These five letters were written by Newell J. Waterbury (1840-1862) who enlisted in the 9th Independent Wisconsin Light Artillery. The battery was organized at Burlington and mustered into the service on 27 January 1862. They did not move to Camp Utley until mid-March and go to St. Louis until the 20th. In St. Louis they were equipped with a battery of six guns. The battery was sent to Fort Leavenworth and equipped for duty on the plains where they were utilized guarding wagon trains. While stationed at Ft. Lyon, military records reveal that Newell drowned on 8 August 1862 in Bent county, Colorado, just days before the battery was ordered back to Denver.
Newell was the son of Levi Waterbury (1818-1867) and Harriet Northup (1821-1896) of Lenox, Madison county, New York. Siblings mentioned in these letters include Mary Waterbury (1843-1911), Sarah Ann Waterbury (1847-1899) and Charles B. Waterbury (1849-1924).
The first two letters were written at harvest time in 1861 from Union Grove, Wisconsin, where Newell worked for his mother’s cousin, Osro Sidney Northrup (1834-19xx). Osro was married in 1858 to Harriet Goldsworthy.
TRANSCRIPTION LETTER ONE
Union Grove [Racine county, Wisconsin]
September 16, 
We are well as usual this morning and hope this will reach you enjoying the same blessing. I received your letter Saturday. I was glad to hear from you. I have not found a place yet for I have not tried. I am at work for Osro [Sidney Northrup] and expect to work for him a month. It is dull times here and not much work for anyone to do. I think it will be best for you to stay where you are. It will be very difficult to get along here. I think that I shall come back in 2 or 3 months. If you can get a place towards Syracuse or Rochester for 2,500 free from encumbrance, and if Uncle Enoch [Boughton Northrup] will let us have about $1,500 and take a mortgage on the land, I will come back and try and help pay for it and then we will all be together if we do not have to go to war.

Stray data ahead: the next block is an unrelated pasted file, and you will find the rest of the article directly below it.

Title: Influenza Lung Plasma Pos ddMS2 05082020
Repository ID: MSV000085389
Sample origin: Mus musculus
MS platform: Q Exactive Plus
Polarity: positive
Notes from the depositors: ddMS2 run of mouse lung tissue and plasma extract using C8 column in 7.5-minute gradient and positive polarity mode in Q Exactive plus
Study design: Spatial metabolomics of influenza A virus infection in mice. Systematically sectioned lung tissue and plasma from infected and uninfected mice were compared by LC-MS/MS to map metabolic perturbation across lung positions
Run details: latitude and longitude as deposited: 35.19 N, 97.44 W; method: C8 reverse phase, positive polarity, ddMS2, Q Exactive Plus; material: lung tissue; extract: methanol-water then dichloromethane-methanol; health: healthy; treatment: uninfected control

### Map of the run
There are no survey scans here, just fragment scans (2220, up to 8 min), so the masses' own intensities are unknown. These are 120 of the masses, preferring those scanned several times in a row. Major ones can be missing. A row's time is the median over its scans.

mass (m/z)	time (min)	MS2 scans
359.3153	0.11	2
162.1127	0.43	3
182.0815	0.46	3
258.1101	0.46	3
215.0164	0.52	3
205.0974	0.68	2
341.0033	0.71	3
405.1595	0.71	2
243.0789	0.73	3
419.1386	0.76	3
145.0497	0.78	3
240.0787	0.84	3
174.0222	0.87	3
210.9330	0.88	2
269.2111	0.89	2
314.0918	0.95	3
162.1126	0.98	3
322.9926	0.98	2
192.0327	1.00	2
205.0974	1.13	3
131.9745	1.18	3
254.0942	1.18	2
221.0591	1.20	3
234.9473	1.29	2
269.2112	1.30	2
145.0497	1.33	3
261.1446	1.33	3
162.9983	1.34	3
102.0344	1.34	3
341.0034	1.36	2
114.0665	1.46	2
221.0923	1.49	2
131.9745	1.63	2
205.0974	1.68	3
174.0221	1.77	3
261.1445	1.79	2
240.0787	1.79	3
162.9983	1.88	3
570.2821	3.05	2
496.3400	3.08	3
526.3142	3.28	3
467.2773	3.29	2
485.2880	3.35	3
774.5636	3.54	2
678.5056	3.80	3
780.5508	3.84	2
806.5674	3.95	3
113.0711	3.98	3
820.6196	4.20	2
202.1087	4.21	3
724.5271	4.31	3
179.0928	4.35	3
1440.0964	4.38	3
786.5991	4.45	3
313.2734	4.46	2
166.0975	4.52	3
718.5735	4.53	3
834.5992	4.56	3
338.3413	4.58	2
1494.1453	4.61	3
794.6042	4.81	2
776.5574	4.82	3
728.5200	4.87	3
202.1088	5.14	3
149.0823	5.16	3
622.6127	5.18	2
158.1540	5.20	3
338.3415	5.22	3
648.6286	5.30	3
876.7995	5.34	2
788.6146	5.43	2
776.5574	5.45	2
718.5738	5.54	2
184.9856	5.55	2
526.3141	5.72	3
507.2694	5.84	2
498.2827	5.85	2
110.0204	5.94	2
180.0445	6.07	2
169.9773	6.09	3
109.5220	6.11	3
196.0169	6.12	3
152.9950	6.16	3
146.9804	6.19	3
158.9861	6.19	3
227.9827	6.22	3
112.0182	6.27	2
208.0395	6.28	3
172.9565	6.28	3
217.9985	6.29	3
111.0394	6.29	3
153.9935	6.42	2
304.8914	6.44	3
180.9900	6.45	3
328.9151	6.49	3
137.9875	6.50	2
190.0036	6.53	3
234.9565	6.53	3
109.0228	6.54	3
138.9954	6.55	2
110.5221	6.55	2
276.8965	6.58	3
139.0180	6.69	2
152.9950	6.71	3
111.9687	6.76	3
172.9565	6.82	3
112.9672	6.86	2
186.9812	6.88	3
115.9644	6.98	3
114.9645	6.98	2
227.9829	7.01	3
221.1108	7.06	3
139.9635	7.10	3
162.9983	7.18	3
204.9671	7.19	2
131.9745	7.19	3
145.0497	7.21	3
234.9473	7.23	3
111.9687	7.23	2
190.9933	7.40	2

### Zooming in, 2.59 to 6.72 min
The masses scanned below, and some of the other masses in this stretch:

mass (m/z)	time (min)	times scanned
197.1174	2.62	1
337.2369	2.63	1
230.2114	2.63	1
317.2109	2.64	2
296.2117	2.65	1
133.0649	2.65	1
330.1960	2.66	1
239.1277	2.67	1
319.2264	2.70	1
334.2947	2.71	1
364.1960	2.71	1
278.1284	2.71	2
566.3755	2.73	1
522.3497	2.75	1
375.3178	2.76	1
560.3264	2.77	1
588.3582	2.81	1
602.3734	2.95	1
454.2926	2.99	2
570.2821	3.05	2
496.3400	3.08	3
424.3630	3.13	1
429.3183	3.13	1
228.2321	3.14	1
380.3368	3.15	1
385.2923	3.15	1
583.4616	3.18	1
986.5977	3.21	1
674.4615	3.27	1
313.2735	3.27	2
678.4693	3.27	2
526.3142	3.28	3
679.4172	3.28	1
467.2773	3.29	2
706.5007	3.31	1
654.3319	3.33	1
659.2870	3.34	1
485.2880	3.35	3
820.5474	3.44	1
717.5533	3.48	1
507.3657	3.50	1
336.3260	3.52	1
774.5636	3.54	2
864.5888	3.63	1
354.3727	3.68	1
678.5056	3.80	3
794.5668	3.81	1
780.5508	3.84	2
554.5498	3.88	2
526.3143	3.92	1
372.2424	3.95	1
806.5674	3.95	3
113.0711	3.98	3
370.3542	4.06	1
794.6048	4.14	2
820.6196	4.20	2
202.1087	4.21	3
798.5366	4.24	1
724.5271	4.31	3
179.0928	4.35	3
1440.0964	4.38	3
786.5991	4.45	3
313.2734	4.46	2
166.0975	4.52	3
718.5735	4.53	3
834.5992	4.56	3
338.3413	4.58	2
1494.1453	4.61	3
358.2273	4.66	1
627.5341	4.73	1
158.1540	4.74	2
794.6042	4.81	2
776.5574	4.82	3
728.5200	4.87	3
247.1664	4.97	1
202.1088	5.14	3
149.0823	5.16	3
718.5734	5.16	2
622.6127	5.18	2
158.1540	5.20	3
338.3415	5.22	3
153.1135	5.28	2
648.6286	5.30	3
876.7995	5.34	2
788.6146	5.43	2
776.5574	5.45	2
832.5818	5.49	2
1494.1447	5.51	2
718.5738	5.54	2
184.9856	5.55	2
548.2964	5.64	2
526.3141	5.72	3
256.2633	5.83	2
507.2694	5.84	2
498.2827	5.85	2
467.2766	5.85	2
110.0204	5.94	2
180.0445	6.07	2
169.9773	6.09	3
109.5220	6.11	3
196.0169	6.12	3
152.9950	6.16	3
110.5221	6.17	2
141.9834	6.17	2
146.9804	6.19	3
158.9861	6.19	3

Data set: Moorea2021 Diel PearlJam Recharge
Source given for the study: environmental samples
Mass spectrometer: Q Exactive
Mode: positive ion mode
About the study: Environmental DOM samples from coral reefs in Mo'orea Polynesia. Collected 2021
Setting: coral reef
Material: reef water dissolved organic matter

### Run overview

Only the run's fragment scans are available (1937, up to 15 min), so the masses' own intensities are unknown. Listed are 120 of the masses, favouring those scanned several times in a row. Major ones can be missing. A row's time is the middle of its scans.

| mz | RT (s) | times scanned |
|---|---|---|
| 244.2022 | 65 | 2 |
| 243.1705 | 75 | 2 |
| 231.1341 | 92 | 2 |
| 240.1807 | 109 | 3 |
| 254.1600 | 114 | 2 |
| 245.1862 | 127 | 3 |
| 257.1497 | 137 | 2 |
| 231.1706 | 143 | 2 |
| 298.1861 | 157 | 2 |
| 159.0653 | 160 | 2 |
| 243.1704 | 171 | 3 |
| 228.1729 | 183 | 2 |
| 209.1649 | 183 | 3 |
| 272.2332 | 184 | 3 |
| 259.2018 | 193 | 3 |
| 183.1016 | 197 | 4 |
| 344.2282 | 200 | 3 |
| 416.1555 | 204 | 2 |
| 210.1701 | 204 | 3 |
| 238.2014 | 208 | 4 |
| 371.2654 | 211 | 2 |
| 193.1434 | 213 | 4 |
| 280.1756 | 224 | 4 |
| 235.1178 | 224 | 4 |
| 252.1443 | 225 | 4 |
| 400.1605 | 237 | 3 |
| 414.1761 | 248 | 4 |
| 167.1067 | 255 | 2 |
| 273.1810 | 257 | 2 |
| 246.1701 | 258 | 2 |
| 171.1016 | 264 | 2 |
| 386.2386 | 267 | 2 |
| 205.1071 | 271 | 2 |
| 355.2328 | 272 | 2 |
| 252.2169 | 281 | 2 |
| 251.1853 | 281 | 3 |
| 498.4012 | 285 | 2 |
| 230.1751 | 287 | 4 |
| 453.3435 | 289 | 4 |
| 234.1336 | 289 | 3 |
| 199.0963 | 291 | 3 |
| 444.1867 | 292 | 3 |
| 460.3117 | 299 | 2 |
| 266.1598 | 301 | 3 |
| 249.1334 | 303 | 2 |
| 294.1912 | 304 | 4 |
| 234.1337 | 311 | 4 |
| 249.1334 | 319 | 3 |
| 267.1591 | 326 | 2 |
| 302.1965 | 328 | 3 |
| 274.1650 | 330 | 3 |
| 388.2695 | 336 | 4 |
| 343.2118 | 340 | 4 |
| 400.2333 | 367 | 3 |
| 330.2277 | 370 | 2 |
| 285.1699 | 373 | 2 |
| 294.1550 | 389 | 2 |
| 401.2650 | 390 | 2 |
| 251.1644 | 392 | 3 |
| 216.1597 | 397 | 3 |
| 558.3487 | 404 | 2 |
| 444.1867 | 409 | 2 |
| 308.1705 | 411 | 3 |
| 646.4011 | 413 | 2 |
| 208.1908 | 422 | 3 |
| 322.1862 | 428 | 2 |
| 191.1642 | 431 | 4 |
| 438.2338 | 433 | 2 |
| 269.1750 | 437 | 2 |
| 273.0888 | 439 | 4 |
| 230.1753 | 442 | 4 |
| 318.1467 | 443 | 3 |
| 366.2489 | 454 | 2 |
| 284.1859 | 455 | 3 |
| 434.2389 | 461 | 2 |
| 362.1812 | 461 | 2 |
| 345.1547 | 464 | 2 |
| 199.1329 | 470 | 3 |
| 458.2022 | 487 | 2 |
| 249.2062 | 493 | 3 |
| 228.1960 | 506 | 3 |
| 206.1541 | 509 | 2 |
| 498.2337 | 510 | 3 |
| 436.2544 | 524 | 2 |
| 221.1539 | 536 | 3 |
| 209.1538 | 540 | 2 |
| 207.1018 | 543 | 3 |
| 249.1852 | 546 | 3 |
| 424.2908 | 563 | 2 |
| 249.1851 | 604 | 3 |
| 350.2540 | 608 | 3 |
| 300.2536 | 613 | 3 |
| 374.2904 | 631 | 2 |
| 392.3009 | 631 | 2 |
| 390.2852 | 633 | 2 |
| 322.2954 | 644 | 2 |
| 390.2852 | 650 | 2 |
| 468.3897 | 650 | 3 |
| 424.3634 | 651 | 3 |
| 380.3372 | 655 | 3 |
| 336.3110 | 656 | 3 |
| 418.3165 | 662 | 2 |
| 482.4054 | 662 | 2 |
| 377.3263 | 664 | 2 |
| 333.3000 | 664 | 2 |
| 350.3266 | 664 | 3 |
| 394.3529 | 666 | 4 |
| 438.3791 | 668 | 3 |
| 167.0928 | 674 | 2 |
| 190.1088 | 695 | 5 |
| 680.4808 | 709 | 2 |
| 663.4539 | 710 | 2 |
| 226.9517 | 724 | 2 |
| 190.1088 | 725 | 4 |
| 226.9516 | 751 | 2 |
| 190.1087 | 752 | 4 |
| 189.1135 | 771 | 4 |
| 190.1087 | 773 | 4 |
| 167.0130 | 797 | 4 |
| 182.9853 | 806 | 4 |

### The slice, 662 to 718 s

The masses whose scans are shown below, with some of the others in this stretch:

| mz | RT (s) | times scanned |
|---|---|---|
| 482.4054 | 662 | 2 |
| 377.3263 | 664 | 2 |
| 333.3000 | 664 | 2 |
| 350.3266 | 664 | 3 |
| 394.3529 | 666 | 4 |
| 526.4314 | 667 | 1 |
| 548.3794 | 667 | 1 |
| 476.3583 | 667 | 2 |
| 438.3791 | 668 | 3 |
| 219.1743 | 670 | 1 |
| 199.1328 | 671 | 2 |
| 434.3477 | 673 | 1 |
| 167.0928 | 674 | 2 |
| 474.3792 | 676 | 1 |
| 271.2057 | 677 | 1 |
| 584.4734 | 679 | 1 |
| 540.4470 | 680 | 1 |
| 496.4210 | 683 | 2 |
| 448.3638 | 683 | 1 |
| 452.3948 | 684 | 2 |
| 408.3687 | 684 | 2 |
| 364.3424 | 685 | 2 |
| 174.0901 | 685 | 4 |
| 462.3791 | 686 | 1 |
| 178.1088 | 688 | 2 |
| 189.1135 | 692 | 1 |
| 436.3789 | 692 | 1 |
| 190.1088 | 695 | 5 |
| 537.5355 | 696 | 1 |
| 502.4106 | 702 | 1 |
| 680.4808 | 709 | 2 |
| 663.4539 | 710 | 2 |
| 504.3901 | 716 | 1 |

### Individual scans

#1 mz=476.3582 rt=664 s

Stephen started this morning. He wanted to know when I would meet him. If they begin to draft, I want you to let me know as soon as possible for if either [of us] has to go, I shall go. I have told you what I thought about coming out here. We can get some things here a little cheaper but most things cost as much here as there. Write and let me know what you [do] about getting a place there as soon as you can. I do not think Mary had better come out here unless you all come for I think she would be homesick if she could not come home once in 2 or 3 weeks for there is not much to see around Uncle’s—only the folks to work and once in a while a train of cars and once in a while a wagon. Not more than half as much travel here than there.
I guess I will go to Nathan’s and Polly’s before a great while. If I come back, I guess I shall come that way and so see what I can of the country. Love to all, — N. J. Waterbury
TRANSCRIPTION LETTER TWO
Union Grove [Racine county, Wisconsin]
September 20, 1861